A restless interface: the Mouse Chair
|A restless interface: the mouse-chair (2011~)
A “restless interface” challenges, in a way as subtle as possible, the passive attitude of the computer user. The prototype introduced here detects bad static postures, and produce a subtle feedback which does not interfere with the workflow: the cursor will drift if the person is not sitting up-right in a neutral position.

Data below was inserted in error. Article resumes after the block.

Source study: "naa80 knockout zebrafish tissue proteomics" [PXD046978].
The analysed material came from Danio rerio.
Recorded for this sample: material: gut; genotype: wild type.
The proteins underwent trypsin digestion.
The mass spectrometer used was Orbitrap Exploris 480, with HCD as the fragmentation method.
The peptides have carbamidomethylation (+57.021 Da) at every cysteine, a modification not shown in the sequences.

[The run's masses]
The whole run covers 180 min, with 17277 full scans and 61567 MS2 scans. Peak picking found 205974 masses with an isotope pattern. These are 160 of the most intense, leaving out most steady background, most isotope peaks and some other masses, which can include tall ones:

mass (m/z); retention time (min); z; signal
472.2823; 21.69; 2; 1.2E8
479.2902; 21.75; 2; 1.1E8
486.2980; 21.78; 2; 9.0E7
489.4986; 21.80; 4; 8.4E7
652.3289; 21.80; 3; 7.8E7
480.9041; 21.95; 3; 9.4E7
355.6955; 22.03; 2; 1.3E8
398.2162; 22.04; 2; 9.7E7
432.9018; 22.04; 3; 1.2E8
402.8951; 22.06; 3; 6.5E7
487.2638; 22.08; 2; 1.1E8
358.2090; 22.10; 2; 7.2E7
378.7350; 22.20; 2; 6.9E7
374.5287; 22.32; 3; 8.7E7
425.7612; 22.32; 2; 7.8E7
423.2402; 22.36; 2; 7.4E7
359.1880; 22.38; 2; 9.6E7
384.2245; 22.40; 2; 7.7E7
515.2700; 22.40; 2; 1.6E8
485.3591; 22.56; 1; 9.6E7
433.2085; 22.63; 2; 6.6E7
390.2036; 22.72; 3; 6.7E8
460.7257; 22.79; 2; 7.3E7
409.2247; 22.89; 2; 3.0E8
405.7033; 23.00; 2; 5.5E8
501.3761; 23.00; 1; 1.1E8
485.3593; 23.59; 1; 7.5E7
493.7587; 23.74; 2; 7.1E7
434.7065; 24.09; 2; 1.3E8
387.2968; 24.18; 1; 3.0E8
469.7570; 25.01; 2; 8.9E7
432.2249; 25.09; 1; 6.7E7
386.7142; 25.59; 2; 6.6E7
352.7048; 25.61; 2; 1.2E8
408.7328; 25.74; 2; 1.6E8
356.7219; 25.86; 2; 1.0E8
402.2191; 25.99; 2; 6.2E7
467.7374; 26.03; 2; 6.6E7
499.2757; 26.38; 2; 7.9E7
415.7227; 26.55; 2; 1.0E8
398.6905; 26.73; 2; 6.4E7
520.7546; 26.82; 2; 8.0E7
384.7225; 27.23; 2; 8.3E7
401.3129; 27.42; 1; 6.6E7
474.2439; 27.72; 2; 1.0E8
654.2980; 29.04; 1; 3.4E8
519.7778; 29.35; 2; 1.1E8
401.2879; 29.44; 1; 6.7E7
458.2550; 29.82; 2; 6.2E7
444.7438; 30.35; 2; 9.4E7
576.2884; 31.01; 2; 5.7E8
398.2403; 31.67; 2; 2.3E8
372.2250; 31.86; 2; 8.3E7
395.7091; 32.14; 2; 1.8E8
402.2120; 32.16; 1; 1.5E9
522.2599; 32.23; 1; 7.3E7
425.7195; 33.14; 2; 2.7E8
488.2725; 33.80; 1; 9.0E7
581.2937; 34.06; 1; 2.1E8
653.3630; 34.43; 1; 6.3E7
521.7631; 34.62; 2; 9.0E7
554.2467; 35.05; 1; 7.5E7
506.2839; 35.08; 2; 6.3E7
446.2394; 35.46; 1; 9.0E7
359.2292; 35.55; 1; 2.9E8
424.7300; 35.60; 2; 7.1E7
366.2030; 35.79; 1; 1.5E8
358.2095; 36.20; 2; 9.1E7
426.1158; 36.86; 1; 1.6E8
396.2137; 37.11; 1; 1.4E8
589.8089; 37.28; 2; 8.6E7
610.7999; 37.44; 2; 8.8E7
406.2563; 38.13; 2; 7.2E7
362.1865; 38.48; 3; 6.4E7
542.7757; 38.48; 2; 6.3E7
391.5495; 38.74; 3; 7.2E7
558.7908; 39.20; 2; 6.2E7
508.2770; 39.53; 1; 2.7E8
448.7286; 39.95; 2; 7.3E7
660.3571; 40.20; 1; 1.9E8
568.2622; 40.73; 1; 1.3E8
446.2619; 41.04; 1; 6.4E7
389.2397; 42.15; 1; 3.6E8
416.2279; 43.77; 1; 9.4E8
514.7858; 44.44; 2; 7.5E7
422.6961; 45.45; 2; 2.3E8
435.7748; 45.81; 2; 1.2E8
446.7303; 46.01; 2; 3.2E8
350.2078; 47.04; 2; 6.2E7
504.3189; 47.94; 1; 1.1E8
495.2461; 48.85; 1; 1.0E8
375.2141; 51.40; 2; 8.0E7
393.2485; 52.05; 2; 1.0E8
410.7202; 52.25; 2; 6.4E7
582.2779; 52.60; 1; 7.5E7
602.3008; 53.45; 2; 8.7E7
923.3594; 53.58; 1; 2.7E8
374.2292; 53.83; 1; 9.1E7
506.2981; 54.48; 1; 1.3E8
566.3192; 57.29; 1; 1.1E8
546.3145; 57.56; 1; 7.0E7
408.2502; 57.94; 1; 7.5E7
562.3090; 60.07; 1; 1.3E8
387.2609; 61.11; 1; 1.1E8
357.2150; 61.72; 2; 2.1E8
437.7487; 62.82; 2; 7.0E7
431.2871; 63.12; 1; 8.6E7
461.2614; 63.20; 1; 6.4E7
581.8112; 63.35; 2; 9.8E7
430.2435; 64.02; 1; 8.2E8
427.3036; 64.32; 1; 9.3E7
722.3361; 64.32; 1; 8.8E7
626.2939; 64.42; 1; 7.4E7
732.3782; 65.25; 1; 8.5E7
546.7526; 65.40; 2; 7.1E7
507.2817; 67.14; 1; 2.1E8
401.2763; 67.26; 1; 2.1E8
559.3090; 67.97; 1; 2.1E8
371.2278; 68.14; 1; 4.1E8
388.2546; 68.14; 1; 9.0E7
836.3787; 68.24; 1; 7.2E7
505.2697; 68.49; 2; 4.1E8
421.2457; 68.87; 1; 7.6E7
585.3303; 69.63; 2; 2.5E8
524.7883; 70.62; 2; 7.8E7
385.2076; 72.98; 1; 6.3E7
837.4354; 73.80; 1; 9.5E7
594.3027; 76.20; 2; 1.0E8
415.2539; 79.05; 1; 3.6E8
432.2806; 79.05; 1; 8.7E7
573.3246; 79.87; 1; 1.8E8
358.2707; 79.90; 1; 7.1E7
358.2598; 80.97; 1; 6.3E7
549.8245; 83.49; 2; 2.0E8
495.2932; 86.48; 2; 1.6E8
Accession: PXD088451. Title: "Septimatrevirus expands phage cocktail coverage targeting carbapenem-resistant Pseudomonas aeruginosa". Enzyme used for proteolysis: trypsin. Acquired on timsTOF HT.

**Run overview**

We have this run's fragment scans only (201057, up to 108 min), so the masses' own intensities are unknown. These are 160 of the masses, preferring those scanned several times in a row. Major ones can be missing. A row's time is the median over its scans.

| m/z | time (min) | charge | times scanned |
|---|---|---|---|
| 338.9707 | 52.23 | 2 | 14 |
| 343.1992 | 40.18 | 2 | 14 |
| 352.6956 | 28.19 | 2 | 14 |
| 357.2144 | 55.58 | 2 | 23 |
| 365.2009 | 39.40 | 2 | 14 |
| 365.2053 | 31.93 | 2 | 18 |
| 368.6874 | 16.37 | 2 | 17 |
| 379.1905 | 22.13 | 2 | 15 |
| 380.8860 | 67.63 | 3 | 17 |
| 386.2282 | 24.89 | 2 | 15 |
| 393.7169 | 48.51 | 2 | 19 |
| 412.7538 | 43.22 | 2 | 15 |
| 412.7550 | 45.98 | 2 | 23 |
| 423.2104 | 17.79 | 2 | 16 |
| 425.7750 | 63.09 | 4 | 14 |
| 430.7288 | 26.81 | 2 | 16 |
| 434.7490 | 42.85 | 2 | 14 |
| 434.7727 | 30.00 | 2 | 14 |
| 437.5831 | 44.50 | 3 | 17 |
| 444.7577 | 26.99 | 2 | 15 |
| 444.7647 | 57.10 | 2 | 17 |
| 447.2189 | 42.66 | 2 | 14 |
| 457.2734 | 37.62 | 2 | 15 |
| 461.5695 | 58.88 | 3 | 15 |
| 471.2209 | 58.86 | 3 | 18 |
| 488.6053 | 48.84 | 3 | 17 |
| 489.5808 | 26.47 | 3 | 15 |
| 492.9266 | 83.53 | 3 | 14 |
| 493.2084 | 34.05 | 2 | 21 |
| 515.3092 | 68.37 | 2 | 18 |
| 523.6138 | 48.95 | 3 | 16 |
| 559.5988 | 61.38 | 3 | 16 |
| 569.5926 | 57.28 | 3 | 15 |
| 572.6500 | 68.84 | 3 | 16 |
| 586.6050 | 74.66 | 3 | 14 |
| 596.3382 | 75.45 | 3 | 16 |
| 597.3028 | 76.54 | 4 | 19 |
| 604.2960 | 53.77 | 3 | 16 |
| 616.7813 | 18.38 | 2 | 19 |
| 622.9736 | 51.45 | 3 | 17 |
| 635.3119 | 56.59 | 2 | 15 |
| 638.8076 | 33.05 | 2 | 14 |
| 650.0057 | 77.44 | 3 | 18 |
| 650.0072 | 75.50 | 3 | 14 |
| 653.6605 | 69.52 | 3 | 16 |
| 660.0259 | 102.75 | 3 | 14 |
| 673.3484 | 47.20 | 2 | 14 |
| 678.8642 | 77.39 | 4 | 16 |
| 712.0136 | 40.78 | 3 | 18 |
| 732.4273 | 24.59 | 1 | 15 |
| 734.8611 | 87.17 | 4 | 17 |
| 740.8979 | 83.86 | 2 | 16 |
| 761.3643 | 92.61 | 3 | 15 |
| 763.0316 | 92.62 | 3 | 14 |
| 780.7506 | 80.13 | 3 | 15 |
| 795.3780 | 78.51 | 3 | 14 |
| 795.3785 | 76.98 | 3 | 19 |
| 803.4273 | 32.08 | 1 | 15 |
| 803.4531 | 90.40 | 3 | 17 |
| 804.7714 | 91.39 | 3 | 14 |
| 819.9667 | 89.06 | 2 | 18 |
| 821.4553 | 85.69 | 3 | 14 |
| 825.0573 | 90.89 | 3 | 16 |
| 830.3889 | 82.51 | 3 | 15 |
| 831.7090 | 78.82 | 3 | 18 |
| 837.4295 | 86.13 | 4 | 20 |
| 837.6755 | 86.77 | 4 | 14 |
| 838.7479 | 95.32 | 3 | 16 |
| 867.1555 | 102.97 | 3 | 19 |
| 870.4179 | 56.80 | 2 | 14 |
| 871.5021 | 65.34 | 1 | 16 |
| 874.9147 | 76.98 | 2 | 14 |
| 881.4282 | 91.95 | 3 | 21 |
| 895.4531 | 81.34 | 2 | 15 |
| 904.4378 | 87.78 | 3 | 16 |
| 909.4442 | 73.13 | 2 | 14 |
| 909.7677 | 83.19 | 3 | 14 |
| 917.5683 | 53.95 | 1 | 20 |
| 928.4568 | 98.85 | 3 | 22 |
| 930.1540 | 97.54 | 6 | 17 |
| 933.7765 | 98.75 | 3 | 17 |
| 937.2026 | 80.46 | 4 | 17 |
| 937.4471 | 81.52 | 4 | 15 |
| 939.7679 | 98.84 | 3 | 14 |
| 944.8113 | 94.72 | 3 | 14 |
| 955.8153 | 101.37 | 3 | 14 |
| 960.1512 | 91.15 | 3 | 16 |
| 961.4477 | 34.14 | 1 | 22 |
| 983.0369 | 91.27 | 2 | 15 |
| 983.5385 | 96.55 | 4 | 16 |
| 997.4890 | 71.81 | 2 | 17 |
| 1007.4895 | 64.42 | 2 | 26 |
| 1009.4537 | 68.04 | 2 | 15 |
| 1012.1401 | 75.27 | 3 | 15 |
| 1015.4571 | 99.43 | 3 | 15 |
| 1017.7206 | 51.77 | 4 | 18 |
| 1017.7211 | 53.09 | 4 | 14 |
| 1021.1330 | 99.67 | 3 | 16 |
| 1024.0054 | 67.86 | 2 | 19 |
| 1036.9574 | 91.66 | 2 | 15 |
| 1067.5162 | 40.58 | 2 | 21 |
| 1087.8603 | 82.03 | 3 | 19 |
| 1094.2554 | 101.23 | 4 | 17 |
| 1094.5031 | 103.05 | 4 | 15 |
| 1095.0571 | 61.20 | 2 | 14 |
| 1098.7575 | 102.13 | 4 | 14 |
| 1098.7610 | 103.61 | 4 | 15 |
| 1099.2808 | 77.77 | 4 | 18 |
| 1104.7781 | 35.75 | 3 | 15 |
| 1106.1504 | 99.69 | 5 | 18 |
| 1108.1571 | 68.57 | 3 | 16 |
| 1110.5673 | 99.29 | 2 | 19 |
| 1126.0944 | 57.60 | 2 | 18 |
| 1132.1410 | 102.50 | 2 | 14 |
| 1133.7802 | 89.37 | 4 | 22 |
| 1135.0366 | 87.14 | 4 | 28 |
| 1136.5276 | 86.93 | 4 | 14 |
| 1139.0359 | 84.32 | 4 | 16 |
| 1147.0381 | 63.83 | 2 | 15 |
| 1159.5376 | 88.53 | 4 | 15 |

The “mouse-chair” is a prototype of what we would call a “restless-interfaces”. The goal of such kind of interface is to challenge, in a way as subtle as possible, the passive attitude of the computer user in an office environment (the interface forces her/him to efectively rest less). This may help mitigate health problems induced by a day-long bad musculoskeletal posture (e.g. carpal syndrome, scoliosis, etc.) without prompting the user to explicitly exert any physical effort (this constitutes a significant difference between a “restless interface”, and an “exertion interface”). “Restless” conveys here the idea of uncontrolled motion – motion that is under the threshold of consciousness, motion that is the result of some subtle anxiety or discomfort (that can presumably be introduced in a controlled fashion). A restless interface make the user restless only when necessary, thus protecting her from the harmful consequences of a completely static posture.